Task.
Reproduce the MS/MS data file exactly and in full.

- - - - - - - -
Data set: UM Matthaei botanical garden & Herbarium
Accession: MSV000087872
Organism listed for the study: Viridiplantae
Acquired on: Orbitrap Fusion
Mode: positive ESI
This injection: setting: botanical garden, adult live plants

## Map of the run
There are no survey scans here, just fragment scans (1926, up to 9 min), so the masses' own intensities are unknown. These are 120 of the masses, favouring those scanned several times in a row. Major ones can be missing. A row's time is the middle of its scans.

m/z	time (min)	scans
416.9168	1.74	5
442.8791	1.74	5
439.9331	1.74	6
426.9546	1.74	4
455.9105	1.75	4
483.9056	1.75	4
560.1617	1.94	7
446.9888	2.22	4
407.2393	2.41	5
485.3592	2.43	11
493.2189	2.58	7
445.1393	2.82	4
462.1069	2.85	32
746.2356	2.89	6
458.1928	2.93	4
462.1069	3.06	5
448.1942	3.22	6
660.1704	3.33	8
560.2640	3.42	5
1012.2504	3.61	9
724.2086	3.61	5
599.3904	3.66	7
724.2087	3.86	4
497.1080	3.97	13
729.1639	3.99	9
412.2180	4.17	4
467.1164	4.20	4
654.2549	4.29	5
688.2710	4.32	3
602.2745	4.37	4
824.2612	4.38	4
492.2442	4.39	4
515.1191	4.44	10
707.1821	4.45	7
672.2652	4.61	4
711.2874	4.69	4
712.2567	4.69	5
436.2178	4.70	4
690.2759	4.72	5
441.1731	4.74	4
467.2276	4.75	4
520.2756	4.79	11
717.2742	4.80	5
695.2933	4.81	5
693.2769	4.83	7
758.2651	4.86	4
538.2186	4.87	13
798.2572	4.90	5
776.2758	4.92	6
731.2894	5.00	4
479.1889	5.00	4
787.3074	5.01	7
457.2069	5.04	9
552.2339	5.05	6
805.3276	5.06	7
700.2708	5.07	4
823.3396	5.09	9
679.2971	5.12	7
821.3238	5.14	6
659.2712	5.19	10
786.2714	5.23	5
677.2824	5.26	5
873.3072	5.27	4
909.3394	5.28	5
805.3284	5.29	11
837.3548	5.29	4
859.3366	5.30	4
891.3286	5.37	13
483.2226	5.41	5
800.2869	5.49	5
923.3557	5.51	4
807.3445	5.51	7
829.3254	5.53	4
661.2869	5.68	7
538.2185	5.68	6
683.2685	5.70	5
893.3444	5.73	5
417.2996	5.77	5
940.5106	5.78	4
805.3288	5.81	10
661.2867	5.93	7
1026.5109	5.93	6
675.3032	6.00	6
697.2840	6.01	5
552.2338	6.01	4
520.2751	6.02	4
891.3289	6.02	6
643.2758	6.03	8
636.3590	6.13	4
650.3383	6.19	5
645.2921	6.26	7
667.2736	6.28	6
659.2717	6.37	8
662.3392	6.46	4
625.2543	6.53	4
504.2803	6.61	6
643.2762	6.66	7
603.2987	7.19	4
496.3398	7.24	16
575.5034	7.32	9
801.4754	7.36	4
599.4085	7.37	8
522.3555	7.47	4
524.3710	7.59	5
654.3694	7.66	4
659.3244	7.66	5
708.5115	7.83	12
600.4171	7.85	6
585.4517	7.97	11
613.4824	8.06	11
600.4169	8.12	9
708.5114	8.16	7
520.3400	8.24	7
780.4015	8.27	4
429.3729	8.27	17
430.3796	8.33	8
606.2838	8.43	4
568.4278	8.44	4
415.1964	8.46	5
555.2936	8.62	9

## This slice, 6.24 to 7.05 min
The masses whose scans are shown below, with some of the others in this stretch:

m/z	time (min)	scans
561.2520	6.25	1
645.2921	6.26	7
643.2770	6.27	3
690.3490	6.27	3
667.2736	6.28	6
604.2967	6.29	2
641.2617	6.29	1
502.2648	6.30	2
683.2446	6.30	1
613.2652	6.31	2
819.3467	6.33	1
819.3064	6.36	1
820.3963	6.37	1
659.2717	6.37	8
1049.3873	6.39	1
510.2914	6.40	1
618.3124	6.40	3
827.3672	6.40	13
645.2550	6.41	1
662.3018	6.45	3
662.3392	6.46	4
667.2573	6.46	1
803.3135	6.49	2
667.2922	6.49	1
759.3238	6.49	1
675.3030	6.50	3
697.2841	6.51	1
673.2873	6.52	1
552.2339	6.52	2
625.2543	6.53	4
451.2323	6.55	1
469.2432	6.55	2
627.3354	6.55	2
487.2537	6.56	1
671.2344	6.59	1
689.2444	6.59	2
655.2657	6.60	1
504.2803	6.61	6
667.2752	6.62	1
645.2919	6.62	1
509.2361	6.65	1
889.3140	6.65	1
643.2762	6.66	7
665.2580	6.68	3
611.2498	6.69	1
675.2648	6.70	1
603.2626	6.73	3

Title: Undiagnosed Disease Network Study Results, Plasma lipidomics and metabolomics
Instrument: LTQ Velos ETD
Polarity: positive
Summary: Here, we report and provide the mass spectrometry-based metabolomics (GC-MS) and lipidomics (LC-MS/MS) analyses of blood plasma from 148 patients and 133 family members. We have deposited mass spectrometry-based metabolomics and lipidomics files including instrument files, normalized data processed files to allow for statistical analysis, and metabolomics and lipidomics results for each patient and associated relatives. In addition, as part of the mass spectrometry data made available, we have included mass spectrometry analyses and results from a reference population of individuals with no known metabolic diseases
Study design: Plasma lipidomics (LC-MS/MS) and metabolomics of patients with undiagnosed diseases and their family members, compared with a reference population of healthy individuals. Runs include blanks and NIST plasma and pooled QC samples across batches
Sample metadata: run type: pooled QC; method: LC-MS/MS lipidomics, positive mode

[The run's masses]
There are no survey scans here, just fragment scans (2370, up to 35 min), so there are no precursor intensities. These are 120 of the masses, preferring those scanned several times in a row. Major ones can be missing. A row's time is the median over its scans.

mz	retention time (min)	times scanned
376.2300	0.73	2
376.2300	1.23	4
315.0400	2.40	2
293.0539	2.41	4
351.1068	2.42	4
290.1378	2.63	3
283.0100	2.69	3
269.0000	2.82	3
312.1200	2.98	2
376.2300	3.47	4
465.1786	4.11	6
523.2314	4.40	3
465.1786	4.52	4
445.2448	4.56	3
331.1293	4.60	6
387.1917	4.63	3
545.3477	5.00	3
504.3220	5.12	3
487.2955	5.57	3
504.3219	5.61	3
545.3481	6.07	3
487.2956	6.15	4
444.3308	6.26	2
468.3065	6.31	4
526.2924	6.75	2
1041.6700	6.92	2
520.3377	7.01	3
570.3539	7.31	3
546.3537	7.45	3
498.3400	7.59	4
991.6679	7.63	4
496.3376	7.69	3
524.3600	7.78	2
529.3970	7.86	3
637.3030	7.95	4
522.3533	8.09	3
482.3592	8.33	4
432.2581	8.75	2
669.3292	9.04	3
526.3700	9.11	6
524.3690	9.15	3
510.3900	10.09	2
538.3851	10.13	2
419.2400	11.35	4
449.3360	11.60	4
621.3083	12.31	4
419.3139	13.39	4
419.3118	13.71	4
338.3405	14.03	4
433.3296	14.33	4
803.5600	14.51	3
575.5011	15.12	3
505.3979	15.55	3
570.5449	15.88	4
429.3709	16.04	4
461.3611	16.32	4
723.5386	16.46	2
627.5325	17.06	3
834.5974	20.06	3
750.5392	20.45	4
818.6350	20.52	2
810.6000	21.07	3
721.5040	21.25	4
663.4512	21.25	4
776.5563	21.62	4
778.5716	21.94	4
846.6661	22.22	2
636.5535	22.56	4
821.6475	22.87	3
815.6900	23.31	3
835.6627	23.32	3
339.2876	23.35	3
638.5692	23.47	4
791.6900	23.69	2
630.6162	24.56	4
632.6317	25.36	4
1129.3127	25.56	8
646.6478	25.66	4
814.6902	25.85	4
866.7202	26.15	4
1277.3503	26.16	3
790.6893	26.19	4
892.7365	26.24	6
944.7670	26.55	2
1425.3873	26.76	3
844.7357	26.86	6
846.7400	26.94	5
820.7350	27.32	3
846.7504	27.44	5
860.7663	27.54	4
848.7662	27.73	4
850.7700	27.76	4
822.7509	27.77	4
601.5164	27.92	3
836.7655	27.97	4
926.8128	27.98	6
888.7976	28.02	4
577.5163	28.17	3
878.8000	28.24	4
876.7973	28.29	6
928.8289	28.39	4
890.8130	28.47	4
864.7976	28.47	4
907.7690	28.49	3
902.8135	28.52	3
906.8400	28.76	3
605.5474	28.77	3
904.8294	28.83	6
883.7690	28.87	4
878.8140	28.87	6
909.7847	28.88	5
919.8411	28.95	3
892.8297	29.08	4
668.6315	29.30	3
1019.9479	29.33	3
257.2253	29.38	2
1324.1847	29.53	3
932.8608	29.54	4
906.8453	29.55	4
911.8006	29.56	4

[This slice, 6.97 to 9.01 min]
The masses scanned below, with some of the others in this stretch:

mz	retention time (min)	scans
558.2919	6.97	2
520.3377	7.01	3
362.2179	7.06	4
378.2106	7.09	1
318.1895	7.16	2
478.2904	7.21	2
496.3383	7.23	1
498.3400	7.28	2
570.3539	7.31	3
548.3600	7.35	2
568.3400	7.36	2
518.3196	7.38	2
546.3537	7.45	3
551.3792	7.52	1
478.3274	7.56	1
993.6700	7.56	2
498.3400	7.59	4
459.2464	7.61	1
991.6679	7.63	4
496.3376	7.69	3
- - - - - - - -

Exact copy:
Data set: UM Matthaei botanical garden & Herbarium
Accession: MSV000087872
Organism listed for the study: Viridiplantae
Acquired on: Orbitrap Fusion
Mode: positive ESI
This injection: setting: botanical garden, adult live plants

## Map of the run
There are no survey scans here, just fragment scans (1926, up to 9 min), so the masses' own intensities are unknown. These are 120 of the masses, favouring those scanned several times in a row. Major ones can be missing. A row's time is the middle of its scans.

m/z	time (min)	scans
416.9168	1.74	5
442.8791	1.74	5
439.9331	1.74	6
426.9546	1.74	4
455.9105	1.75	4
483.9056	1.75	4
560.1617	1.94	7
446.9888	2.22	4
407.2393	2.41	5
485.3592	2.43	11
493.2189	2.58	7
445.1393	2.82	4
462.1069	2.85	32
746.2356	2.89	6
458.1928	2.93	4
462.1069	3.06	5
448.1942	3.22	6
660.1704	3.33	8
560.2640	3.42	5
1012.2504	3.61	9
724.2086	3.61	5
599.3904	3.66	7
724.2087	3.86	4
497.1080	3.97	13
729.1639	3.99	9
412.2180	4.17	4
467.1164	4.20	4
654.2549	4.29	5
688.2710	4.32	3
602.2745	4.37	4
824.2612	4.38	4
492.2442	4.39	4
515.1191	4.44	10
707.1821	4.45	7
672.2652	4.61	4
711.2874	4.69	4
712.2567	4.69	5
436.2178	4.70	4
690.2759	4.72	5
441.1731	4.74	4
467.2276	4.75	4
520.2756	4.79	11
717.2742	4.80	5
695.2933	4.81	5
693.2769	4.83	7
758.2651	4.86	4
538.2186	4.87	13
798.2572	4.90	5
776.2758	4.92	6
731.2894	5.00	4
479.1889	5.00	4
787.3074	5.01	7
457.2069	5.04	9
552.2339	5.05	6
805.3276	5.06	7
700.2708	5.07	4
823.3396	5.09	9
679.2971	5.12	7
821.3238	5.14	6
659.2712	5.19	10
786.2714	5.23	5
677.2824	5.26	5
873.3072	5.27	4
909.3394	5.28	5
805.3284	5.29	11
837.3548	5.29	4
859.3366	5.30	4
891.3286	5.37	13
483.2226	5.41	5
800.2869	5.49	5
923.3557	5.51	4
807.3445	5.51	7
829.3254	5.53	4
661.2869	5.68	7
538.2185	5.68	6
683.2685	5.70	5
893.3444	5.73	5
417.2996	5.77	5
940.5106	5.78	4
805.3288	5.81	10
661.2867	5.93	7
1026.5109	5.93	6
675.3032	6.00	6
697.2840	6.01	5
552.2338	6.01	4
520.2751	6.02	4
891.3289	6.02	6
643.2758	6.03	8
636.3590	6.13	4
650.3383	6.19	5
645.2921	6.26	7
667.2736	6.28	6
659.2717	6.37	8
662.3392	6.46	4
625.2543	6.53	4
504.2803	6.61	6
643.2762	6.66	7
603.2987	7.19	4
496.3398	7.24	16
575.5034	7.32	9
801.4754	7.36	4
599.4085	7.37	8
522.3555	7.47	4
524.3710	7.59	5
654.3694	7.66	4
659.3244	7.66	5
708.5115	7.83	12
600.4171	7.85	6
585.4517	7.97	11
613.4824	8.06	11
600.4169	8.12	9
708.5114	8.16	7
520.3400	8.24	7
780.4015	8.27	4
429.3729	8.27	17
430.3796	8.33	8
606.2838	8.43	4
568.4278	8.44	4
415.1964	8.46	5
555.2936	8.62	9

## This slice, 6.24 to 7.05 min
The masses whose scans are shown below, with some of the others in this stretch:

m/z	time (min)	scans
561.2520	6.25	1
645.2921	6.26	7
643.2770	6.27	3
690.3490	6.27	3
667.2736	6.28	6
604.2967	6.29	2
641.2617	6.29	1
502.2648	6.30	2
683.2446	6.30	1
613.2652	6.31	2
819.3467	6.33	1
819.3064	6.36	1
820.3963	6.37	1
659.2717	6.37	8
1049.3873	6.39	1
510.2914	6.40	1
618.3124	6.40	3
827.3672	6.40	13
645.2550	6.41	1
662.3018	6.45	3
662.3392	6.46	4
667.2573	6.46	1
803.3135	6.49	2
667.2922	6.49	1
759.3238	6.49	1
675.3030	6.50	3
697.2841	6.51	1
673.2873	6.52	1
552.2339	6.52	2
625.2543	6.53	4
451.2323	6.55	1
469.2432	6.55	2
627.3354	6.55	2
487.2537	6.56	1
671.2344	6.59	1
689.2444	6.59	2
655.2657	6.60	1
504.2803	6.61	6
667.2752	6.62	1
645.2919	6.62	1
509.2361	6.65	1
889.3140	6.65	1
643.2762	6.66	7
665.2580	6.68	3
611.2498	6.69	1
675.2648	6.70	1
603.2626	6.73	3

Title: Undiagnosed Disease Network Study Results, Plasma lipidomics and metabolomics
Instrument: LTQ Velos ETD
Polarity: positive
Summary: Here, we report and provide the mass spectrometry-based metabolomics (GC-MS) and lipidomics (LC-MS/MS) analyses of blood plasma from 148 patients and 133 family members. We have deposited mass spectrometry-based metabolomics and lipidomics files including instrument files, normalized data processed files to allow for statistical analysis, and metabolomics and lipidomics results for each patient and associated relatives. In addition, as part of the mass spectrometry data made available, we have included mass spectrometry analyses and results from a reference population of individuals with no known metabolic diseases
Study design: Plasma lipidomics (LC-MS/MS) and metabolomics of patients with undiagnosed diseases and their family members, compared with a reference population of healthy individuals. Runs include blanks and NIST plasma and pooled QC samples across batches
Sample metadata: run type: pooled QC; method: LC-MS/MS lipidomics, positive mode

[The run's masses]
There are no survey scans here, just fragment scans (2370, up to 35 min), so there are no precursor intensities. These are 120 of the masses, preferring those scanned several times in a row. Major ones can be missing. A row's time is the median over its scans.

mz	retention time (min)	times scanned
376.2300	0.73	2
376.2300	1.23	4
315.0400	2.40	2
293.0539	2.41	4
351.1068	2.42	4
290.1378	2.63	3
283.0100	2.69	3
269.0000	2.82	3
312.1200	2.98	2
376.2300	3.47	4
465.1786	4.11	6
523.2314	4.40	3
465.1786	4.52	4
445.2448	4.56	3
331.1293	4.60	6
387.1917	4.63	3
545.3477	5.00	3
504.3220	5.12	3
487.2955	5.57	3
504.3219	5.61	3
545.3481	6.07	3
487.2956	6.15	4
444.3308	6.26	2
468.3065	6.31	4
526.2924	6.75	2
1041.6700	6.92	2
520.3377	7.01	3
570.3539	7.31	3
546.3537	7.45	3
498.3400	7.59	4
991.6679	7.63	4
496.3376	7.69	3
524.3600	7.78	2
529.3970	7.86	3
637.3030	7.95	4
522.3533	8.09	3
482.3592	8.33	4
432.2581	8.75	2
669.3292	9.04	3
526.3700	9.11	6
524.3690	9.15	3
510.3900	10.09	2
538.3851	10.13	2
419.2400	11.35	4
449.3360	11.60	4
621.3083	12.31	4
419.3139	13.39	4
419.3118	13.71	4
338.3405	14.03	4
433.3296	14.33	4
803.5600	14.51	3
575.5011	15.12	3
505.3979	15.55	3
570.5449	15.88	4
429.3709	16.04	4
461.3611	16.32	4
723.5386	16.46	2
627.5325	17.06	3
834.5974	20.06	3
750.5392	20.45	4
818.6350	20.52	2
810.6000	21.07	3
721.5040	21.25	4
663.4512	21.25	4
776.5563	21.62	4
778.5716	21.94	4
846.6661	22.22	2
636.5535	22.56	4
821.6475	22.87	3
815.6900	23.31	3
835.6627	23.32	3
339.2876	23.35	3
638.5692	23.47	4
791.6900	23.69	2
630.6162	24.56	4
632.6317	25.36	4
1129.3127	25.56	8
646.6478	25.66	4
814.6902	25.85	4
866.7202	26.15	4
1277.3503	26.16	3
790.6893	26.19	4
892.7365	26.24	6
944.7670	26.55	2
1425.3873	26.76	3
844.7357	26.86	6
846.7400	26.94	5
820.7350	27.32	3
846.7504	27.44	5
860.7663	27.54	4
848.7662	27.73	4
850.7700	27.76	4
822.7509	27.77	4
601.5164	27.92	3
836.7655	27.97	4
926.8128	27.98	6
888.7976	28.02	4
577.5163	28.17	3
878.8000	28.24	4
876.7973	28.29	6
928.8289	28.39	4
890.8130	28.47	4
864.7976	28.47	4
907.7690	28.49	3
902.8135	28.52	3
906.8400	28.76	3
605.5474	28.77	3
904.8294	28.83	6
883.7690	28.87	4
878.8140	28.87	6
909.7847	28.88	5
919.8411	28.95	3
892.8297	29.08	4
668.6315	29.30	3
1019.9479	29.33	3
257.2253	29.38	2
1324.1847	29.53	3
932.8608	29.54	4
906.8453	29.55	4
911.8006	29.56	4

[This slice, 6.97 to 9.01 min]
The masses scanned below, with some of the others in this stretch:

mz	retention time (min)	scans
558.2919	6.97	2
520.3377	7.01	3
362.2179	7.06	4
378.2106	7.09	1
318.1895	7.16	2
478.2904	7.21	2
496.3383	7.23	1
498.3400	7.28	2
570.3539	7.31	3
548.3600	7.35	2
568.3400	7.36	2
518.3196	7.38	2
546.3537	7.45	3
551.3792	7.52	1
478.3274	7.56	1
993.6700	7.56	2
498.3400	7.59	4
459.2464	7.61	1
991.6679	7.63	4
496.3376	7.69	3